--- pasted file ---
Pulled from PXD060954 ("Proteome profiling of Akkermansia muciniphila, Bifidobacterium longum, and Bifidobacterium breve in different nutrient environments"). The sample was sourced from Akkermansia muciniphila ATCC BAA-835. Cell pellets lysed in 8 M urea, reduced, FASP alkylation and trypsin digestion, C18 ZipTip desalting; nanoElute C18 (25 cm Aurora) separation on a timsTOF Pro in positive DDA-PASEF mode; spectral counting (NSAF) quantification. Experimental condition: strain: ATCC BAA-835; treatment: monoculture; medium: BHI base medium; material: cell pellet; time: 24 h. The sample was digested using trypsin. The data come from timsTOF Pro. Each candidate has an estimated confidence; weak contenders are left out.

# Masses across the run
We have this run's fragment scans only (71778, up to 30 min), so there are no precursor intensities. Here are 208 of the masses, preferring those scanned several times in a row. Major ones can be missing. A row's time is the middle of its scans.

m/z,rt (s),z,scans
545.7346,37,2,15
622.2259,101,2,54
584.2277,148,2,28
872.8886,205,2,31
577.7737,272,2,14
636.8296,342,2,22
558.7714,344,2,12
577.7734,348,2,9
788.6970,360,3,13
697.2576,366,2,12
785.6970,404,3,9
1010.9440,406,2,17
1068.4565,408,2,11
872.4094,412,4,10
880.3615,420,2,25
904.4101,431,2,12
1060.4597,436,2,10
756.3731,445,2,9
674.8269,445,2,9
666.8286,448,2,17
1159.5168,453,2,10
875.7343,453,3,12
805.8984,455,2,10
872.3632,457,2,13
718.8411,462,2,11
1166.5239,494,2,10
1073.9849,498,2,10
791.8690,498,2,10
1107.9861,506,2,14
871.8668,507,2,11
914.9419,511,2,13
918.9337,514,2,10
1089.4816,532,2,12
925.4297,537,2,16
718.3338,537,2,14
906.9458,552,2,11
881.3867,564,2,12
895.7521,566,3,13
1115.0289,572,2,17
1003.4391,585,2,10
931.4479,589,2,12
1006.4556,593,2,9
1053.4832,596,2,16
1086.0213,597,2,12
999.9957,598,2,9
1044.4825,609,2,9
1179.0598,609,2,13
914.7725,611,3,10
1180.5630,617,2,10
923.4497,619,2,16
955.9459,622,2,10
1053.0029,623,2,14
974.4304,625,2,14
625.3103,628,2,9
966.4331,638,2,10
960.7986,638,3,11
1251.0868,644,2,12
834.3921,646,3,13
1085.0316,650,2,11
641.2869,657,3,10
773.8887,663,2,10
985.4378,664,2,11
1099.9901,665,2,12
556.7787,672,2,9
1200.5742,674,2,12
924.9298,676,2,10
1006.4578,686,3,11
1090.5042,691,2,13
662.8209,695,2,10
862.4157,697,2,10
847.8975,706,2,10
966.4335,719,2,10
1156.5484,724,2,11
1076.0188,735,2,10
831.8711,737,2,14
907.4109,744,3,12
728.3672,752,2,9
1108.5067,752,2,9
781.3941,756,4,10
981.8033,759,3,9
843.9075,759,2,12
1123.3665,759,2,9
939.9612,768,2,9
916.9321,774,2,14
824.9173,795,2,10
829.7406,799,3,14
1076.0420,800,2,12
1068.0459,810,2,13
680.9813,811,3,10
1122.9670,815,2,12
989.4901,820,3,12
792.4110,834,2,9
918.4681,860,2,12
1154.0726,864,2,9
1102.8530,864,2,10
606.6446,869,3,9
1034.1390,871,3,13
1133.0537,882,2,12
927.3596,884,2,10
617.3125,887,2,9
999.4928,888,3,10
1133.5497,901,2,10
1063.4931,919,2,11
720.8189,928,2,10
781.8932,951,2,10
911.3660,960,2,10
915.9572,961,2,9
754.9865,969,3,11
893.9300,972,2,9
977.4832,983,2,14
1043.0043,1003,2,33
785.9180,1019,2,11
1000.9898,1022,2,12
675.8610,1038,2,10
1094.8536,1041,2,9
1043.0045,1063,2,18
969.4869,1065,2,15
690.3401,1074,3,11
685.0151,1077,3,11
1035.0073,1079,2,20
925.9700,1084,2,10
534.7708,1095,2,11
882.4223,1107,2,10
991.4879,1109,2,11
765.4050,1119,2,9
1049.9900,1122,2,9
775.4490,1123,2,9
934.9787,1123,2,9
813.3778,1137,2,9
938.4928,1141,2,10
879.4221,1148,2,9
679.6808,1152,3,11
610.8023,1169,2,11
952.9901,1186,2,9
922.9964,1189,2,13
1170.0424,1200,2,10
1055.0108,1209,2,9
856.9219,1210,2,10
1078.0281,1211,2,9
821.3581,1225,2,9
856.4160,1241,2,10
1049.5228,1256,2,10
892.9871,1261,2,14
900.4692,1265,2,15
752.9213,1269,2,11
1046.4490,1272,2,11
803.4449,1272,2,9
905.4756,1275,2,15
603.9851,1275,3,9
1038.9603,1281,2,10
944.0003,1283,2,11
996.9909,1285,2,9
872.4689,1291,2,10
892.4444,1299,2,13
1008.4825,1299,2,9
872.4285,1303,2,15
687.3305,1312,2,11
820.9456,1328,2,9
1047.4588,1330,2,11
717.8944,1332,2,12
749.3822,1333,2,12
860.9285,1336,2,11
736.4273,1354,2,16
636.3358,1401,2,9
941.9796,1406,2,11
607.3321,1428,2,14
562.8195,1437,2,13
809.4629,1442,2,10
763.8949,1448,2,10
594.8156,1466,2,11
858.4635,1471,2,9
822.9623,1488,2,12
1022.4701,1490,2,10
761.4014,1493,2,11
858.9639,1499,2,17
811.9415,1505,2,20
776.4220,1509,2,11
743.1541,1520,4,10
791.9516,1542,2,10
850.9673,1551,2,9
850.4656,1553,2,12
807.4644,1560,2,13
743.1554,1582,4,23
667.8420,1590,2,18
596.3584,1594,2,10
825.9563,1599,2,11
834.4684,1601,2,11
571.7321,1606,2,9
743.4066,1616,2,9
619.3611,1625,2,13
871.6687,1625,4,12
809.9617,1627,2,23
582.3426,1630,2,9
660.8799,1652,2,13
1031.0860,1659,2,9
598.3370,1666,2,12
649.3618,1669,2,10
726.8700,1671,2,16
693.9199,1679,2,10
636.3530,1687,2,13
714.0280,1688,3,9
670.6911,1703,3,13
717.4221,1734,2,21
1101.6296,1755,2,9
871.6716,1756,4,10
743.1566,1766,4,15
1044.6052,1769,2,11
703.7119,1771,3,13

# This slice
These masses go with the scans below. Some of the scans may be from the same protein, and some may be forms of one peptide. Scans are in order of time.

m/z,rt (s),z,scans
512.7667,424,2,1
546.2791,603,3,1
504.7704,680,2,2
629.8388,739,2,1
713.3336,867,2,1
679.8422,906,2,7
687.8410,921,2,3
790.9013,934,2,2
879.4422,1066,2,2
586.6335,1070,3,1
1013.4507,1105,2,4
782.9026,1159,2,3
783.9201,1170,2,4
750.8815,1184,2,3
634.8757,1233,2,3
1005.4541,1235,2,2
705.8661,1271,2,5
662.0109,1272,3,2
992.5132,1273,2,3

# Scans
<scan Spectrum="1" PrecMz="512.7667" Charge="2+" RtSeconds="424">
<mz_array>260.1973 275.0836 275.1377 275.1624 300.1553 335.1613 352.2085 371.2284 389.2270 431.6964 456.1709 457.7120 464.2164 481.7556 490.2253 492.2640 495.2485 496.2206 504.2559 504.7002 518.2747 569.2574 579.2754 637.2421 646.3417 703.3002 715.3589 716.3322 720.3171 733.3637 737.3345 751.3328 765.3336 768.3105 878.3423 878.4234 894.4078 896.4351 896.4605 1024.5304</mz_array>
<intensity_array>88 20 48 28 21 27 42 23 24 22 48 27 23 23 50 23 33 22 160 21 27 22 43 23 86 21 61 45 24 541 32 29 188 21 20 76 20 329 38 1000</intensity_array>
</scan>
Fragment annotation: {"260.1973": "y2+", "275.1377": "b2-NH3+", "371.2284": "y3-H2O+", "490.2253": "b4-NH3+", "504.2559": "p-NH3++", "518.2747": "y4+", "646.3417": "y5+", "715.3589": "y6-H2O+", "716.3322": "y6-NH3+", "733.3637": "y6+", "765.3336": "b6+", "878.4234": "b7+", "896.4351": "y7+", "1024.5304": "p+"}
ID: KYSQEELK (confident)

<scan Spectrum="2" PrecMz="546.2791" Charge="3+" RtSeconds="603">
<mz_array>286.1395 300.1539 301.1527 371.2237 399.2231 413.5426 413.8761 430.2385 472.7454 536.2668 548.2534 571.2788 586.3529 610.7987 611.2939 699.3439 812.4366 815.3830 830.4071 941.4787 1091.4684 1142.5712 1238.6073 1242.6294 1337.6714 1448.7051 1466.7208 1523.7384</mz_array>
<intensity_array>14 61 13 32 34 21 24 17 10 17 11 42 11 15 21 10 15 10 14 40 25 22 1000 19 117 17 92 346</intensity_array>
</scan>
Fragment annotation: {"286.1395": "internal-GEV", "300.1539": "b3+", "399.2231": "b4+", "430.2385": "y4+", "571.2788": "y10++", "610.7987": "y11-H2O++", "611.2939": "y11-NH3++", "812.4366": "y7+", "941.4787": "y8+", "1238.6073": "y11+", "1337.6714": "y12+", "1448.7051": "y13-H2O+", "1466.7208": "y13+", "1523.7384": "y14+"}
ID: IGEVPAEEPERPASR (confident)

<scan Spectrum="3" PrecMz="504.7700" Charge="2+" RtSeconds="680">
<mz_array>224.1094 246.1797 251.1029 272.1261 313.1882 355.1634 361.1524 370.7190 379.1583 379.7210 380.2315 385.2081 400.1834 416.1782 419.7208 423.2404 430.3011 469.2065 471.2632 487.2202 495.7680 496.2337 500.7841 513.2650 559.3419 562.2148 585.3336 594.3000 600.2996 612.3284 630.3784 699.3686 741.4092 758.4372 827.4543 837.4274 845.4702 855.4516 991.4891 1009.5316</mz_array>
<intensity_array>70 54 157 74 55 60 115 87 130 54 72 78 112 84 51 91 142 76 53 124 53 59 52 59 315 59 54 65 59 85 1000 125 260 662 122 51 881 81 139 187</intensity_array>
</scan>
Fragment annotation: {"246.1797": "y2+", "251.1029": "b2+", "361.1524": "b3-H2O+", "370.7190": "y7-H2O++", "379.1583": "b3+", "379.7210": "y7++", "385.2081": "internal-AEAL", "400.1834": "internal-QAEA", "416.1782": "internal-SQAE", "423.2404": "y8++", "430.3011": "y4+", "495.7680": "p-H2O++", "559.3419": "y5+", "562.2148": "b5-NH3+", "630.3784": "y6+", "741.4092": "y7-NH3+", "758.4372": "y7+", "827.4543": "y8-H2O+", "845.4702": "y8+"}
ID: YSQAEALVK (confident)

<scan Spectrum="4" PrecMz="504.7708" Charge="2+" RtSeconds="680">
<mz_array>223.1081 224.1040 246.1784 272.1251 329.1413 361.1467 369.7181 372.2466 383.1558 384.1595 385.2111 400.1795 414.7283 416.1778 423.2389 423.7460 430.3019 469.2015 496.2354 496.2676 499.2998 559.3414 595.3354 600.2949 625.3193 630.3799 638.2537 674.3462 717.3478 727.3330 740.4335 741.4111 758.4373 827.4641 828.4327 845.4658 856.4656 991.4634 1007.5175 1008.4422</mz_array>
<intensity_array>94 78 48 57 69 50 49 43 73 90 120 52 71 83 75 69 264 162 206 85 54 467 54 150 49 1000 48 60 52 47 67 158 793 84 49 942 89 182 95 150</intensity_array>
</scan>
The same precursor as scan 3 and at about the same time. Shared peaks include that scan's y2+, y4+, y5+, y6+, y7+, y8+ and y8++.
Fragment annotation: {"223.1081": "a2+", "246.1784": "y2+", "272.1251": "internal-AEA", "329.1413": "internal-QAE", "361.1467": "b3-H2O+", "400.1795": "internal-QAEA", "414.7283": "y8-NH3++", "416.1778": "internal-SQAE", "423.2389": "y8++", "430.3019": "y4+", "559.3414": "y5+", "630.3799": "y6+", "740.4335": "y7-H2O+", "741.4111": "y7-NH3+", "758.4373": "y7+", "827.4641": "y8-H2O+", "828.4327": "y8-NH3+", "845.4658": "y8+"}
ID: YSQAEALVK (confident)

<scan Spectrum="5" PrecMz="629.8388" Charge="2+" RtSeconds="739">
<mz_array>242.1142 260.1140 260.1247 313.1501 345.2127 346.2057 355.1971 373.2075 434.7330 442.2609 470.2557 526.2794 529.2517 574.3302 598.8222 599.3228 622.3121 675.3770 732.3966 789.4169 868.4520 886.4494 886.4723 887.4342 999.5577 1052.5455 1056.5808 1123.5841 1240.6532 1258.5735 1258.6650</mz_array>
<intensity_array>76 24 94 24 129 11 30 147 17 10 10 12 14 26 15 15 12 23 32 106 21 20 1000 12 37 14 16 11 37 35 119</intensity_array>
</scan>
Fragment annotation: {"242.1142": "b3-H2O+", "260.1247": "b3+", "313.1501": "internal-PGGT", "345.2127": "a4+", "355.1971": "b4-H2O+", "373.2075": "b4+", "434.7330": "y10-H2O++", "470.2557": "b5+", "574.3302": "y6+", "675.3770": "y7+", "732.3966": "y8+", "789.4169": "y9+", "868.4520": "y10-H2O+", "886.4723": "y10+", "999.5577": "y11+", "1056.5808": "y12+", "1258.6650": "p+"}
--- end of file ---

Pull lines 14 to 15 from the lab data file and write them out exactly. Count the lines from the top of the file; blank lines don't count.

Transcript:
697.2576,366,2,12
785.6970,404,3,9